On Dec. 23 the car broke down again and we were adopted by the citizens of the tiny prairie town of Sheffield, Illinois. I think we became a town project. I had used the pay phone in the only motel to call my aunt in Michigan and tell her of our troubles. The motel owner summoned me into his office, like a school principal. Turned out he had overheard our story. He gave us a room and wouldn’t accept payment for it, treated us to dinner and breakfast, and the town gave us a Christmas fruit basket and took up a collection to give us $20. And the local mechanic wouldn’t accept money for the fuel pump he had to order from Chicago! It was all thanks to Josh’s quality of lovableness.

He clearly thrived from having one person all to himself. He completely stopped stuttering on the trip. He didn’t seem to know what complaining was -- once, our third day out, when we were still in endless Nevada, he said he was sick of driving but that was the only time. He was demanding but never held a grudge if he didn't get what he wanted. He loved looking at Christmas trees and charmed everyone we met.

But he really liked to curse, and his favorite time was when we were sitting at a restaurant table and he was supposed to order . He thought it was especially hilarious to say “pussy” when the waitress came up – and I had to talk sternly to him about this when the motel owners were about to give us breakfast for free.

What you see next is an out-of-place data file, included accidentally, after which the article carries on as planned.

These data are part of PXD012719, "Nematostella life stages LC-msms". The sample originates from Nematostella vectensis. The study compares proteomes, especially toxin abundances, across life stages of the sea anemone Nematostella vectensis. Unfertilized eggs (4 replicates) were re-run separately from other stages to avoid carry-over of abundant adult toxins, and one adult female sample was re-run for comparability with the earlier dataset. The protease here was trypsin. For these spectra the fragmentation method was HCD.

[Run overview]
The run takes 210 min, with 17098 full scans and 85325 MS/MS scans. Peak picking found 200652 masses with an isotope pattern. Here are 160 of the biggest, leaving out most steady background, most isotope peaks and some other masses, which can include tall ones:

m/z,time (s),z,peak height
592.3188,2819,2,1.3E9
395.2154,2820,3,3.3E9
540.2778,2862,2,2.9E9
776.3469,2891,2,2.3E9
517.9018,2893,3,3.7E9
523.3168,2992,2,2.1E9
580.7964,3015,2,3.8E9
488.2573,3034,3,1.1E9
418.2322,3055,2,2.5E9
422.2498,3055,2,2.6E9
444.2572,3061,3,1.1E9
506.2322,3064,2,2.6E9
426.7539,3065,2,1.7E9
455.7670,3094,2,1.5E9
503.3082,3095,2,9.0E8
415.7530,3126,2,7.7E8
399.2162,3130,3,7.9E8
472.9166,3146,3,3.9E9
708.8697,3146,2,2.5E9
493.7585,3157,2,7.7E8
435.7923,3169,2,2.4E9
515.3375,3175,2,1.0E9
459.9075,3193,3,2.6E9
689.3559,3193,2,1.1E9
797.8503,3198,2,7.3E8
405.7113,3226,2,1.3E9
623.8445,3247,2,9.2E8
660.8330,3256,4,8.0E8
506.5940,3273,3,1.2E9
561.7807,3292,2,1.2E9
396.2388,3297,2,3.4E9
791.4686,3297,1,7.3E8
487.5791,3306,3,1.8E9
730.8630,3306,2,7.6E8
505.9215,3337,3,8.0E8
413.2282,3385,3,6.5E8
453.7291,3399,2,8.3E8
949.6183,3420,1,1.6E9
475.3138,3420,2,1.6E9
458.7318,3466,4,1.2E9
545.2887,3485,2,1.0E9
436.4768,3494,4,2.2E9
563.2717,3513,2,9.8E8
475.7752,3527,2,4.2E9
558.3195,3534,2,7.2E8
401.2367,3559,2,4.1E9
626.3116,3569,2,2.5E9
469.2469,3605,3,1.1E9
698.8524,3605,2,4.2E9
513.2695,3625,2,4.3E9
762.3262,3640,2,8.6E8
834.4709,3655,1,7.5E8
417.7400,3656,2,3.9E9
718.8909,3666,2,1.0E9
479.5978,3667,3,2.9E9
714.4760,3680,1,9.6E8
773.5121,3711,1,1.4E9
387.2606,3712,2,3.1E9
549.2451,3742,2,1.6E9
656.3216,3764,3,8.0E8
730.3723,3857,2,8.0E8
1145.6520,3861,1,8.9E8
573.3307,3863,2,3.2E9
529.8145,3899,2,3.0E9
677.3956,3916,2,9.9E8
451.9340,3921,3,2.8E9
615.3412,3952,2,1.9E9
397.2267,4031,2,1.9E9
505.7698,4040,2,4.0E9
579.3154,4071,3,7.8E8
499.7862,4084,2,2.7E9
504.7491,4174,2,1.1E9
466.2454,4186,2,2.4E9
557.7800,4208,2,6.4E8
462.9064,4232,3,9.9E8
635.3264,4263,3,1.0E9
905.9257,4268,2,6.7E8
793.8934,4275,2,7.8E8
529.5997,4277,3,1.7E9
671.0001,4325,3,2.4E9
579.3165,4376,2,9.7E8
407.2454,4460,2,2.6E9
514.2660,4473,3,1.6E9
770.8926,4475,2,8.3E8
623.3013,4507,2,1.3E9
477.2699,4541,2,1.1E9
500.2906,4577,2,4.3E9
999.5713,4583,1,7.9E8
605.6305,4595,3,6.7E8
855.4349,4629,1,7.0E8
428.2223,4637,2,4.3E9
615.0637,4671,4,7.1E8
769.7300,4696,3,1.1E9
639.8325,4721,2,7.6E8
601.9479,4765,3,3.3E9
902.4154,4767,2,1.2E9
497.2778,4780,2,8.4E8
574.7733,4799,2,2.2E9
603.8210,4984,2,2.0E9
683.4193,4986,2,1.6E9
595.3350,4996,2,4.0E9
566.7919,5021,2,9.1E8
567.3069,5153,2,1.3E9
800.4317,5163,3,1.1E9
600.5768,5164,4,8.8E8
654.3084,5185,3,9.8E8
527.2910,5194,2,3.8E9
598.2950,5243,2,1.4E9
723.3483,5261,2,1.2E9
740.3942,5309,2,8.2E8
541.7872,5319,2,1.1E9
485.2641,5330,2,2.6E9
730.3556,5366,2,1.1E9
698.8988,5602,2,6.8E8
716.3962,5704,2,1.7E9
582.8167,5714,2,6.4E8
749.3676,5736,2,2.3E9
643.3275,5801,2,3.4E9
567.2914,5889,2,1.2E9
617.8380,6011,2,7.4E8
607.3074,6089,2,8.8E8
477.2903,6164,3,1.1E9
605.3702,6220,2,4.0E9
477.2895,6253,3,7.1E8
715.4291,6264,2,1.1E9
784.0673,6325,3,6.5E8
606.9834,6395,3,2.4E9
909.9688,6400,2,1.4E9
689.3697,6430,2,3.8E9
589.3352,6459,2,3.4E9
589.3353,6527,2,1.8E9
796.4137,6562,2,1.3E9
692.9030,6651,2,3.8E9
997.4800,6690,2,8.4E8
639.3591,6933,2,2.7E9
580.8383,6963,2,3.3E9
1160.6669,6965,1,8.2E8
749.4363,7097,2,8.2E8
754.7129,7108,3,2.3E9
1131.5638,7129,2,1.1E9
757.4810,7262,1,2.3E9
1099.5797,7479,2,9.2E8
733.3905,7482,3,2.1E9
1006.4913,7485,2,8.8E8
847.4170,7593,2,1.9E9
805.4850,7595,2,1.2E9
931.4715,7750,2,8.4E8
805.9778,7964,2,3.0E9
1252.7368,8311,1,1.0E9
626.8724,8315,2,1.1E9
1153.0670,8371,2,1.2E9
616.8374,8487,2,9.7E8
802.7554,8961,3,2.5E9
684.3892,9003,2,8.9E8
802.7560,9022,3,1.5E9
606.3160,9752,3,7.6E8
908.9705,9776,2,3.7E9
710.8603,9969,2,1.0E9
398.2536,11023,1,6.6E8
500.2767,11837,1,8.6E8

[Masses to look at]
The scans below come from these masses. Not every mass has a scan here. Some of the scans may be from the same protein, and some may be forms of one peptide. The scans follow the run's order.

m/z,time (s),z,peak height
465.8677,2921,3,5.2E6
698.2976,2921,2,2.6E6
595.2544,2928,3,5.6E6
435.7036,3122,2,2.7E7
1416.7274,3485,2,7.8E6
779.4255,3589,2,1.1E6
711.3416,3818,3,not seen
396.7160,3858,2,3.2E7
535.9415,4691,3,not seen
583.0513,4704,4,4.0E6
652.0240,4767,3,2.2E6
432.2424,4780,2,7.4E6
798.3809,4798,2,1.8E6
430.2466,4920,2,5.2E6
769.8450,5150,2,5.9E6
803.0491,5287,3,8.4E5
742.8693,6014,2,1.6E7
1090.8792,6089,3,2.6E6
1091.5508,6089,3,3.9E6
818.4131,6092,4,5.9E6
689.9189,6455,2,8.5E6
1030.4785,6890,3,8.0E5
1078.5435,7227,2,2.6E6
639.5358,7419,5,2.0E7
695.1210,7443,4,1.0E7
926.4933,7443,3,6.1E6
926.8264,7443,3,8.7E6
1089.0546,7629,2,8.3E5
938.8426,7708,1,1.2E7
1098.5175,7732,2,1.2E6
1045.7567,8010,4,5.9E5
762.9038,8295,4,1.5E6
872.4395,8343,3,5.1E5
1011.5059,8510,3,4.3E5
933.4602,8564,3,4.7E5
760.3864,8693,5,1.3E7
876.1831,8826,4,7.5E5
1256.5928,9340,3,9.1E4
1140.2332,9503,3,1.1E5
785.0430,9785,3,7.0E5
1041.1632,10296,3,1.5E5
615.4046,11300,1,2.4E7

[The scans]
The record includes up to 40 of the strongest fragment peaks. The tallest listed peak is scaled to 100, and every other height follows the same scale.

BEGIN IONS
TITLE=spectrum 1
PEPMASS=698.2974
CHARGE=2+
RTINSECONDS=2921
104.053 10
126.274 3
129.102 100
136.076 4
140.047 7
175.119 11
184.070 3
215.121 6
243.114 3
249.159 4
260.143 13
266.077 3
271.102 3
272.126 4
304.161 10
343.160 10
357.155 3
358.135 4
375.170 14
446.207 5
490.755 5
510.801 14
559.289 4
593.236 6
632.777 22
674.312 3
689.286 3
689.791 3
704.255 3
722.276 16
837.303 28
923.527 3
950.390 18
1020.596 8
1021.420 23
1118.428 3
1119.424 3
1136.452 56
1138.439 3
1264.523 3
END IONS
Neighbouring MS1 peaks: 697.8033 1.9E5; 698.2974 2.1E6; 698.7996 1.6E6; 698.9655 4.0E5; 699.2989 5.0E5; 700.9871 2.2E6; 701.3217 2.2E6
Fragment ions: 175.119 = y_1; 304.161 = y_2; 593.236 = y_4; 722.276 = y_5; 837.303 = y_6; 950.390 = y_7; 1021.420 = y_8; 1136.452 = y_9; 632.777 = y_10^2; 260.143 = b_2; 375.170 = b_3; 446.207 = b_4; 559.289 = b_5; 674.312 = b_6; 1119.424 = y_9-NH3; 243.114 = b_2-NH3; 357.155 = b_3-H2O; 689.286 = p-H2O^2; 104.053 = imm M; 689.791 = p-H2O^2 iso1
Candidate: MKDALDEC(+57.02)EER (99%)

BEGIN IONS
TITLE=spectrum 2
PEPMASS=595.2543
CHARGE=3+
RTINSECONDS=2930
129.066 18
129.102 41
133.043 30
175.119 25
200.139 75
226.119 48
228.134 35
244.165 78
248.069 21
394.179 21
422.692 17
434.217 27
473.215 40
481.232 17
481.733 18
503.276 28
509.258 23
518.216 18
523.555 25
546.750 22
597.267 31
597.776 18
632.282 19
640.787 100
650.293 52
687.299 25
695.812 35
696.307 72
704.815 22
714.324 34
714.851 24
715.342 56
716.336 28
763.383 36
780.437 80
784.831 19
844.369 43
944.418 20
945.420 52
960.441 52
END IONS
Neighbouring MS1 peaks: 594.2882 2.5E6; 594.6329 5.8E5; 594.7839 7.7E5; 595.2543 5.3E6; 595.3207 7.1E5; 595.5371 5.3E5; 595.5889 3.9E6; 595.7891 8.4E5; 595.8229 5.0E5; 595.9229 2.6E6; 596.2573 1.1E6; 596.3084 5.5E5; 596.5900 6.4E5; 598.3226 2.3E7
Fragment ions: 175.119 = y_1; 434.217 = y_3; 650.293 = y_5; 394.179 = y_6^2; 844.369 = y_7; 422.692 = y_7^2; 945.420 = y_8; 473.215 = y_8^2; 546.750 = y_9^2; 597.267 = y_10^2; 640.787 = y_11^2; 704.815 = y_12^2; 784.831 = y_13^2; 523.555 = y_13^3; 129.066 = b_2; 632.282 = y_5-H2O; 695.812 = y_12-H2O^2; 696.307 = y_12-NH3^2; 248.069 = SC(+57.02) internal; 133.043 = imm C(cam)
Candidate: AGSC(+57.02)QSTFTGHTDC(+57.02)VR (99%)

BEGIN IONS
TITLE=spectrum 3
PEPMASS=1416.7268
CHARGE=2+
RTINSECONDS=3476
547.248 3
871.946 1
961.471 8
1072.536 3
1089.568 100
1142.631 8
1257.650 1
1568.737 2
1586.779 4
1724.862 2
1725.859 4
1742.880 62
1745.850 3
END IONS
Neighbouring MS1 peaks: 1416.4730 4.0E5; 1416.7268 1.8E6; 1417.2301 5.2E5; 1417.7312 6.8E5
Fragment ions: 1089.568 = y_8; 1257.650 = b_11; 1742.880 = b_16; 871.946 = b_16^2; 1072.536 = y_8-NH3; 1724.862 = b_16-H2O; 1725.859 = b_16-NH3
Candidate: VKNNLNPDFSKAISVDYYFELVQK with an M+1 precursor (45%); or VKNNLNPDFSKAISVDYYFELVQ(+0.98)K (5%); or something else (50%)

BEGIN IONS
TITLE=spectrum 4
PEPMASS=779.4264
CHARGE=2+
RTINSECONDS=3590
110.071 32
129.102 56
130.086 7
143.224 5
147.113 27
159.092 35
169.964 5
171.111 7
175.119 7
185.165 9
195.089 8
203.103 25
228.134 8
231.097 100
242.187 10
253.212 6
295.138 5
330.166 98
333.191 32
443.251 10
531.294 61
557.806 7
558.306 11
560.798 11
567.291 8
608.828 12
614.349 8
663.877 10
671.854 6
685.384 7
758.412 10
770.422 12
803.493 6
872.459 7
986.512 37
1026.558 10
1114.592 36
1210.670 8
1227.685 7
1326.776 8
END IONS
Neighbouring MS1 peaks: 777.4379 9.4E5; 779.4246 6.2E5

We eventually made it back east despite a myriad of mishaps, culminating in Josh's grandmother not being home in Buffalo Christmas night when we arrived there in a snowstorm. Josh was a bubbly boy, though, and we revised our plan. I took him on to Mass., but first we visited Niagara Falls in all its snow and icy majesty.

Eventually he visited his relatives for 2 weeks, returning in the snowmobile suit and winter boots they bought him for ice fishing etc. (He remembers wearing the boots to court when we went to trial that spring – they must have been the best footwear he had.) After a month or so back east we abandoned my Fiat in Mass. and drove back across the country with a friend in his brand-new truck, a much smoother trip!

Fast forward to the next fall, ‘77. When the Land broke up, Murph and Josh moved to Oakland, and I don’t know what happened to Melinda. Several years later Tom McHugh and I moved in together in Oakland, and we saw quite a bit of Josh over the next few years. As he adapted from the meadows, woods, creeks, and freedom of the Land to school, sidewalks, and city noise and smells, I realized what an amazing survivor he was.

Most of all, he somehow remained an open, kind, big-hearted boy as he became David instead of Josh. That's pretty wonderful, almost miraculous. My friendship with him gave me great sureness when I became a mother myself, and I thank him for that huge gift.

And now the circle goes on: David is a husband and dad himself and that's the best news of all.

photo by Neil

photos from Woodstock Bob


Josh with Zem Zem, Jim Forsell, and Murph

Josh with his broken leg being read to by father Murph


Photo by David Chapple